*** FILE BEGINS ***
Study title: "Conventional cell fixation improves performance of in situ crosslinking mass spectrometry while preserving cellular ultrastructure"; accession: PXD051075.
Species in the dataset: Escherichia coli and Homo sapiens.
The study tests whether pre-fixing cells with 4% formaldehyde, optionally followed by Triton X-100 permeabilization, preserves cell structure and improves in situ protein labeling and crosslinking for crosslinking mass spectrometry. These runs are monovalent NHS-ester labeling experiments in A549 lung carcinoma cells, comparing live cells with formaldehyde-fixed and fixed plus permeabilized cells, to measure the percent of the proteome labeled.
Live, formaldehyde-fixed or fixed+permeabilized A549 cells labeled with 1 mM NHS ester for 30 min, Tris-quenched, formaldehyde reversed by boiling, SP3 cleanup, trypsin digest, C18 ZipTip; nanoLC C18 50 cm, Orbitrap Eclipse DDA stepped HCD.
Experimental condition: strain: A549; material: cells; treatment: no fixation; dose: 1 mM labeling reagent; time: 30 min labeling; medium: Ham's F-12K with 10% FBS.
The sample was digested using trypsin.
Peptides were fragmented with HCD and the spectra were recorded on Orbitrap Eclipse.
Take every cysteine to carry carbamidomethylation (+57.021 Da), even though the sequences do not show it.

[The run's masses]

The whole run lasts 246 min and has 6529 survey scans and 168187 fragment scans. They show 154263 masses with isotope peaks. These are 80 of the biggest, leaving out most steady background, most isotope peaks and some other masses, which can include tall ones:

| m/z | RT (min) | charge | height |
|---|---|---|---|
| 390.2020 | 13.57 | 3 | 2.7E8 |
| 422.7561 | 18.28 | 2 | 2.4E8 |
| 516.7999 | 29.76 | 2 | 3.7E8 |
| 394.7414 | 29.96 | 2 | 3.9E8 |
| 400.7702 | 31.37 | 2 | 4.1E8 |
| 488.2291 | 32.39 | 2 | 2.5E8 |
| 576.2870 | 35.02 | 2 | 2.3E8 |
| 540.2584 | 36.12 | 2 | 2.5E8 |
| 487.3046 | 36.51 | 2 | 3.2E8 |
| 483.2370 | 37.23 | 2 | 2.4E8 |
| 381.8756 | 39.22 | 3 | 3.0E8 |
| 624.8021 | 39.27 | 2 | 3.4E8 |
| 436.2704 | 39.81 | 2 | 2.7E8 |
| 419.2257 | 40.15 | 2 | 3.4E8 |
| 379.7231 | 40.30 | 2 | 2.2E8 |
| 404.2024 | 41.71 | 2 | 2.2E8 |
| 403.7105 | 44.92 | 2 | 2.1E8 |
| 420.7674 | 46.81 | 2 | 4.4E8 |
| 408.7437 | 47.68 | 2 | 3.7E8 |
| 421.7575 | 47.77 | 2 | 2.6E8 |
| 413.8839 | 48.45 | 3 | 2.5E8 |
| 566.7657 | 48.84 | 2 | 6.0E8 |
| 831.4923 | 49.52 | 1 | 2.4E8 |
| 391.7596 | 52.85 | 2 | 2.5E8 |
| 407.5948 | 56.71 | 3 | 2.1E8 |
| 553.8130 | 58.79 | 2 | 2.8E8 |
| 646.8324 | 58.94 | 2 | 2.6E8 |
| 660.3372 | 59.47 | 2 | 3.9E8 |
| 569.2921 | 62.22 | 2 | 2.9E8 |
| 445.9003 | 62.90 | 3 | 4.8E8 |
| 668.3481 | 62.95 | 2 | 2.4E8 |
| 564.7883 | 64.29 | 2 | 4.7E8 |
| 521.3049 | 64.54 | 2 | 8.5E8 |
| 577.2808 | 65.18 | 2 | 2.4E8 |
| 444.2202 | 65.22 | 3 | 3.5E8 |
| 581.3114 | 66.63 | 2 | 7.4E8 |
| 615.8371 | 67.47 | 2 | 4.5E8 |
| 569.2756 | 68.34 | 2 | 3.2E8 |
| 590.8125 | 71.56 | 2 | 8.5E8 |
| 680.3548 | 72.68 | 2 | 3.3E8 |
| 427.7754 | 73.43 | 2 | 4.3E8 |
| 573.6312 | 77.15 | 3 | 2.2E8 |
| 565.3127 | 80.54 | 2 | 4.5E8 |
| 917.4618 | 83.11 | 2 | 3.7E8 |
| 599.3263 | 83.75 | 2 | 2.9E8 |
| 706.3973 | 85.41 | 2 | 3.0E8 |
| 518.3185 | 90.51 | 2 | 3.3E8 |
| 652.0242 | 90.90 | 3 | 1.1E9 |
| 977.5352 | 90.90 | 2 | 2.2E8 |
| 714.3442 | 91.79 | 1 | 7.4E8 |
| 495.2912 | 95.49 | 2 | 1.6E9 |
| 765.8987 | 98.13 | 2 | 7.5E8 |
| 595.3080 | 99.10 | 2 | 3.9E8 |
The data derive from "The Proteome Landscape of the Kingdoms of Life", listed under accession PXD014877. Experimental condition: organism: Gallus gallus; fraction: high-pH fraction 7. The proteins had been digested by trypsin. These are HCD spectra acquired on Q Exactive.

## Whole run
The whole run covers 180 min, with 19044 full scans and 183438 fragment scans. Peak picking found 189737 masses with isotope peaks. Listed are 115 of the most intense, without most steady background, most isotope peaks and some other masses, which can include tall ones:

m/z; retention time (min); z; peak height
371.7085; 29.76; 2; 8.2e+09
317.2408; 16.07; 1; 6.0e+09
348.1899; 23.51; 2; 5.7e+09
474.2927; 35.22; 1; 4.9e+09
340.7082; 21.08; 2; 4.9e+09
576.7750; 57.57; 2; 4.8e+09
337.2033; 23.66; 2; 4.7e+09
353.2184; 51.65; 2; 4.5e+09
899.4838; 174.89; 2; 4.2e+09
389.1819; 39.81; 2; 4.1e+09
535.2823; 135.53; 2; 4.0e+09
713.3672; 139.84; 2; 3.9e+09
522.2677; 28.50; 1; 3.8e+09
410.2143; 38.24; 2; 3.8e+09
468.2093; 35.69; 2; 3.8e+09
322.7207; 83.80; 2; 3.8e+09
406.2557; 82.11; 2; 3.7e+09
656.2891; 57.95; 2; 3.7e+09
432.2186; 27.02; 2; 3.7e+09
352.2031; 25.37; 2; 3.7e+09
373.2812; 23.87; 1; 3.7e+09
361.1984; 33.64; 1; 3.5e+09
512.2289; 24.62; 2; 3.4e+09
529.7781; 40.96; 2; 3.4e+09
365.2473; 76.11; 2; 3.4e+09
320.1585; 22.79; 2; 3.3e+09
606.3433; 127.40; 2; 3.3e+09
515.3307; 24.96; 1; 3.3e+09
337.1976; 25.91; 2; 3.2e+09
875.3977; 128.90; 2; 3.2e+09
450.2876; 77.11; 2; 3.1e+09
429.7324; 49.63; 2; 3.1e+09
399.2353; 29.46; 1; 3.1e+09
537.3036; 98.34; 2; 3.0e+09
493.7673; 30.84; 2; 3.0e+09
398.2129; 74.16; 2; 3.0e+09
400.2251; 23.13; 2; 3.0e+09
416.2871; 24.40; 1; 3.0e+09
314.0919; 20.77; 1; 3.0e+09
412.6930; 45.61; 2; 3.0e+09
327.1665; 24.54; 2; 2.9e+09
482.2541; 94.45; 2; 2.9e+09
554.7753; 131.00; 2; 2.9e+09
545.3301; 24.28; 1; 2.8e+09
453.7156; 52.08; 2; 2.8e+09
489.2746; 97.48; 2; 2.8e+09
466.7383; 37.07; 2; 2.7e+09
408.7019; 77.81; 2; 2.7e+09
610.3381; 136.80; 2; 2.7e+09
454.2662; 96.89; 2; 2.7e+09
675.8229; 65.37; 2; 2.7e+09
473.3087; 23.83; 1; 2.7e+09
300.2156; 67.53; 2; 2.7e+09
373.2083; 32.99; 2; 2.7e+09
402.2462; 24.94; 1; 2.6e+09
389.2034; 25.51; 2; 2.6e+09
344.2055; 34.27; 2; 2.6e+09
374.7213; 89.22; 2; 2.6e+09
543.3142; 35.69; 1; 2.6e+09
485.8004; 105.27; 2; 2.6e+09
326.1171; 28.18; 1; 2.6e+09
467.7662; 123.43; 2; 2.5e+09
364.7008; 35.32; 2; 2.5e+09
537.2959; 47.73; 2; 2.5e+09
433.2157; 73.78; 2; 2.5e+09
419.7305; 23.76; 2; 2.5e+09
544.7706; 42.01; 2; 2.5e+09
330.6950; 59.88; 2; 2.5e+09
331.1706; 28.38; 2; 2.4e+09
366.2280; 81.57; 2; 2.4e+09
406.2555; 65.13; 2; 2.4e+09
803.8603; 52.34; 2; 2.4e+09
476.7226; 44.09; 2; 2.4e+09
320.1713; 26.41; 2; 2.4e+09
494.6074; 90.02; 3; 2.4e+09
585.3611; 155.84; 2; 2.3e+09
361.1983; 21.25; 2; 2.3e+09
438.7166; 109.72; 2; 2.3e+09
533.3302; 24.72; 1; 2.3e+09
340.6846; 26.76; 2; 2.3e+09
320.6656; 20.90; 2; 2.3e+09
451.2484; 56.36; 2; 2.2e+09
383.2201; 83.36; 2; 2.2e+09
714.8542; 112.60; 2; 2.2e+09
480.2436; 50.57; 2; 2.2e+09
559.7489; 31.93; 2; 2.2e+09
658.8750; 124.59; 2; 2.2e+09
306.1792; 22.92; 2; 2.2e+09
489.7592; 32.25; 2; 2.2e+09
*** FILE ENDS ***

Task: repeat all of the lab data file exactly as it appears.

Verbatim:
Study title: "Conventional cell fixation improves performance of in situ crosslinking mass spectrometry while preserving cellular ultrastructure"; accession: PXD051075.
Species in the dataset: Escherichia coli and Homo sapiens.
The study tests whether pre-fixing cells with 4% formaldehyde, optionally followed by Triton X-100 permeabilization, preserves cell structure and improves in situ protein labeling and crosslinking for crosslinking mass spectrometry. These runs are monovalent NHS-ester labeling experiments in A549 lung carcinoma cells, comparing live cells with formaldehyde-fixed and fixed plus permeabilized cells, to measure the percent of the proteome labeled.
Live, formaldehyde-fixed or fixed+permeabilized A549 cells labeled with 1 mM NHS ester for 30 min, Tris-quenched, formaldehyde reversed by boiling, SP3 cleanup, trypsin digest, C18 ZipTip; nanoLC C18 50 cm, Orbitrap Eclipse DDA stepped HCD.
Experimental condition: strain: A549; material: cells; treatment: no fixation; dose: 1 mM labeling reagent; time: 30 min labeling; medium: Ham's F-12K with 10% FBS.
The sample was digested using trypsin.
Peptides were fragmented with HCD and the spectra were recorded on Orbitrap Eclipse.
Take every cysteine to carry carbamidomethylation (+57.021 Da), even though the sequences do not show it.

[The run's masses]

The whole run lasts 246 min and has 6529 survey scans and 168187 fragment scans. They show 154263 masses with isotope peaks. These are 80 of the biggest, leaving out most steady background, most isotope peaks and some other masses, which can include tall ones:

| m/z | RT (min) | charge | height |
|---|---|---|---|
| 390.2020 | 13.57 | 3 | 2.7E8 |
| 422.7561 | 18.28 | 2 | 2.4E8 |
| 516.7999 | 29.76 | 2 | 3.7E8 |
| 394.7414 | 29.96 | 2 | 3.9E8 |
| 400.7702 | 31.37 | 2 | 4.1E8 |
| 488.2291 | 32.39 | 2 | 2.5E8 |
| 576.2870 | 35.02 | 2 | 2.3E8 |
| 540.2584 | 36.12 | 2 | 2.5E8 |
| 487.3046 | 36.51 | 2 | 3.2E8 |
| 483.2370 | 37.23 | 2 | 2.4E8 |
| 381.8756 | 39.22 | 3 | 3.0E8 |
| 624.8021 | 39.27 | 2 | 3.4E8 |
| 436.2704 | 39.81 | 2 | 2.7E8 |
| 419.2257 | 40.15 | 2 | 3.4E8 |
| 379.7231 | 40.30 | 2 | 2.2E8 |
| 404.2024 | 41.71 | 2 | 2.2E8 |
| 403.7105 | 44.92 | 2 | 2.1E8 |
| 420.7674 | 46.81 | 2 | 4.4E8 |
| 408.7437 | 47.68 | 2 | 3.7E8 |
| 421.7575 | 47.77 | 2 | 2.6E8 |
| 413.8839 | 48.45 | 3 | 2.5E8 |
| 566.7657 | 48.84 | 2 | 6.0E8 |
| 831.4923 | 49.52 | 1 | 2.4E8 |
| 391.7596 | 52.85 | 2 | 2.5E8 |
| 407.5948 | 56.71 | 3 | 2.1E8 |
| 553.8130 | 58.79 | 2 | 2.8E8 |
| 646.8324 | 58.94 | 2 | 2.6E8 |
| 660.3372 | 59.47 | 2 | 3.9E8 |
| 569.2921 | 62.22 | 2 | 2.9E8 |
| 445.9003 | 62.90 | 3 | 4.8E8 |
| 668.3481 | 62.95 | 2 | 2.4E8 |
| 564.7883 | 64.29 | 2 | 4.7E8 |
| 521.3049 | 64.54 | 2 | 8.5E8 |
| 577.2808 | 65.18 | 2 | 2.4E8 |
| 444.2202 | 65.22 | 3 | 3.5E8 |
| 581.3114 | 66.63 | 2 | 7.4E8 |
| 615.8371 | 67.47 | 2 | 4.5E8 |
| 569.2756 | 68.34 | 2 | 3.2E8 |
| 590.8125 | 71.56 | 2 | 8.5E8 |
| 680.3548 | 72.68 | 2 | 3.3E8 |
| 427.7754 | 73.43 | 2 | 4.3E8 |
| 573.6312 | 77.15 | 3 | 2.2E8 |
| 565.3127 | 80.54 | 2 | 4.5E8 |
| 917.4618 | 83.11 | 2 | 3.7E8 |
| 599.3263 | 83.75 | 2 | 2.9E8 |
| 706.3973 | 85.41 | 2 | 3.0E8 |
| 518.3185 | 90.51 | 2 | 3.3E8 |
| 652.0242 | 90.90 | 3 | 1.1E9 |
| 977.5352 | 90.90 | 2 | 2.2E8 |
| 714.3442 | 91.79 | 1 | 7.4E8 |
| 495.2912 | 95.49 | 2 | 1.6E9 |
| 765.8987 | 98.13 | 2 | 7.5E8 |
| 595.3080 | 99.10 | 2 | 3.9E8 |
The data derive from "The Proteome Landscape of the Kingdoms of Life", listed under accession PXD014877. Experimental condition: organism: Gallus gallus; fraction: high-pH fraction 7. The proteins had been digested by trypsin. These are HCD spectra acquired on Q Exactive.

## Whole run
The whole run covers 180 min, with 19044 full scans and 183438 fragment scans. Peak picking found 189737 masses with isotope peaks. Listed are 115 of the most intense, without most steady background, most isotope peaks and some other masses, which can include tall ones:

m/z; retention time (min); z; peak height
371.7085; 29.76; 2; 8.2e+09
317.2408; 16.07; 1; 6.0e+09
348.1899; 23.51; 2; 5.7e+09
474.2927; 35.22; 1; 4.9e+09
340.7082; 21.08; 2; 4.9e+09
576.7750; 57.57; 2; 4.8e+09
337.2033; 23.66; 2; 4.7e+09
353.2184; 51.65; 2; 4.5e+09
899.4838; 174.89; 2; 4.2e+09
389.1819; 39.81; 2; 4.1e+09
535.2823; 135.53; 2; 4.0e+09
713.3672; 139.84; 2; 3.9e+09
522.2677; 28.50; 1; 3.8e+09
410.2143; 38.24; 2; 3.8e+09
468.2093; 35.69; 2; 3.8e+09
322.7207; 83.80; 2; 3.8e+09
406.2557; 82.11; 2; 3.7e+09
656.2891; 57.95; 2; 3.7e+09
432.2186; 27.02; 2; 3.7e+09
352.2031; 25.37; 2; 3.7e+09
373.2812; 23.87; 1; 3.7e+09
361.1984; 33.64; 1; 3.5e+09
512.2289; 24.62; 2; 3.4e+09
529.7781; 40.96; 2; 3.4e+09
365.2473; 76.11; 2; 3.4e+09
320.1585; 22.79; 2; 3.3e+09
606.3433; 127.40; 2; 3.3e+09
515.3307; 24.96; 1; 3.3e+09
337.1976; 25.91; 2; 3.2e+09
875.3977; 128.90; 2; 3.2e+09
450.2876; 77.11; 2; 3.1e+09
429.7324; 49.63; 2; 3.1e+09
399.2353; 29.46; 1; 3.1e+09
537.3036; 98.34; 2; 3.0e+09
493.7673; 30.84; 2; 3.0e+09
398.2129; 74.16; 2; 3.0e+09
400.2251; 23.13; 2; 3.0e+09
416.2871; 24.40; 1; 3.0e+09
314.0919; 20.77; 1; 3.0e+09
412.6930; 45.61; 2; 3.0e+09
327.1665; 24.54; 2; 2.9e+09
482.2541; 94.45; 2; 2.9e+09
554.7753; 131.00; 2; 2.9e+09
545.3301; 24.28; 1; 2.8e+09
453.7156; 52.08; 2; 2.8e+09
489.2746; 97.48; 2; 2.8e+09
466.7383; 37.07; 2; 2.7e+09
408.7019; 77.81; 2; 2.7e+09
610.3381; 136.80; 2; 2.7e+09
454.2662; 96.89; 2; 2.7e+09
675.8229; 65.37; 2; 2.7e+09
473.3087; 23.83; 1; 2.7e+09
300.2156; 67.53; 2; 2.7e+09
373.2083; 32.99; 2; 2.7e+09
402.2462; 24.94; 1; 2.6e+09
389.2034; 25.51; 2; 2.6e+09
344.2055; 34.27; 2; 2.6e+09
374.7213; 89.22; 2; 2.6e+09
543.3142; 35.69; 1; 2.6e+09
485.8004; 105.27; 2; 2.6e+09
326.1171; 28.18; 1; 2.6e+09
467.7662; 123.43; 2; 2.5e+09
364.7008; 35.32; 2; 2.5e+09
537.2959; 47.73; 2; 2.5e+09
433.2157; 73.78; 2; 2.5e+09
419.7305; 23.76; 2; 2.5e+09
544.7706; 42.01; 2; 2.5e+09
330.6950; 59.88; 2; 2.5e+09
331.1706; 28.38; 2; 2.4e+09
366.2280; 81.57; 2; 2.4e+09
406.2555; 65.13; 2; 2.4e+09
803.8603; 52.34; 2; 2.4e+09
476.7226; 44.09; 2; 2.4e+09
320.1713; 26.41; 2; 2.4e+09
494.6074; 90.02; 3; 2.4e+09
585.3611; 155.84; 2; 2.3e+09
361.1983; 21.25; 2; 2.3e+09
438.7166; 109.72; 2; 2.3e+09
533.3302; 24.72; 1; 2.3e+09
340.6846; 26.76; 2; 2.3e+09
320.6656; 20.90; 2; 2.3e+09
451.2484; 56.36; 2; 2.2e+09
383.2201; 83.36; 2; 2.2e+09
714.8542; 112.60; 2; 2.2e+09
480.2436; 50.57; 2; 2.2e+09
559.7489; 31.93; 2; 2.2e+09
658.8750; 124.59; 2; 2.2e+09
306.1792; 22.92; 2; 2.2e+09
489.7592; 32.25; 2; 2.2e+09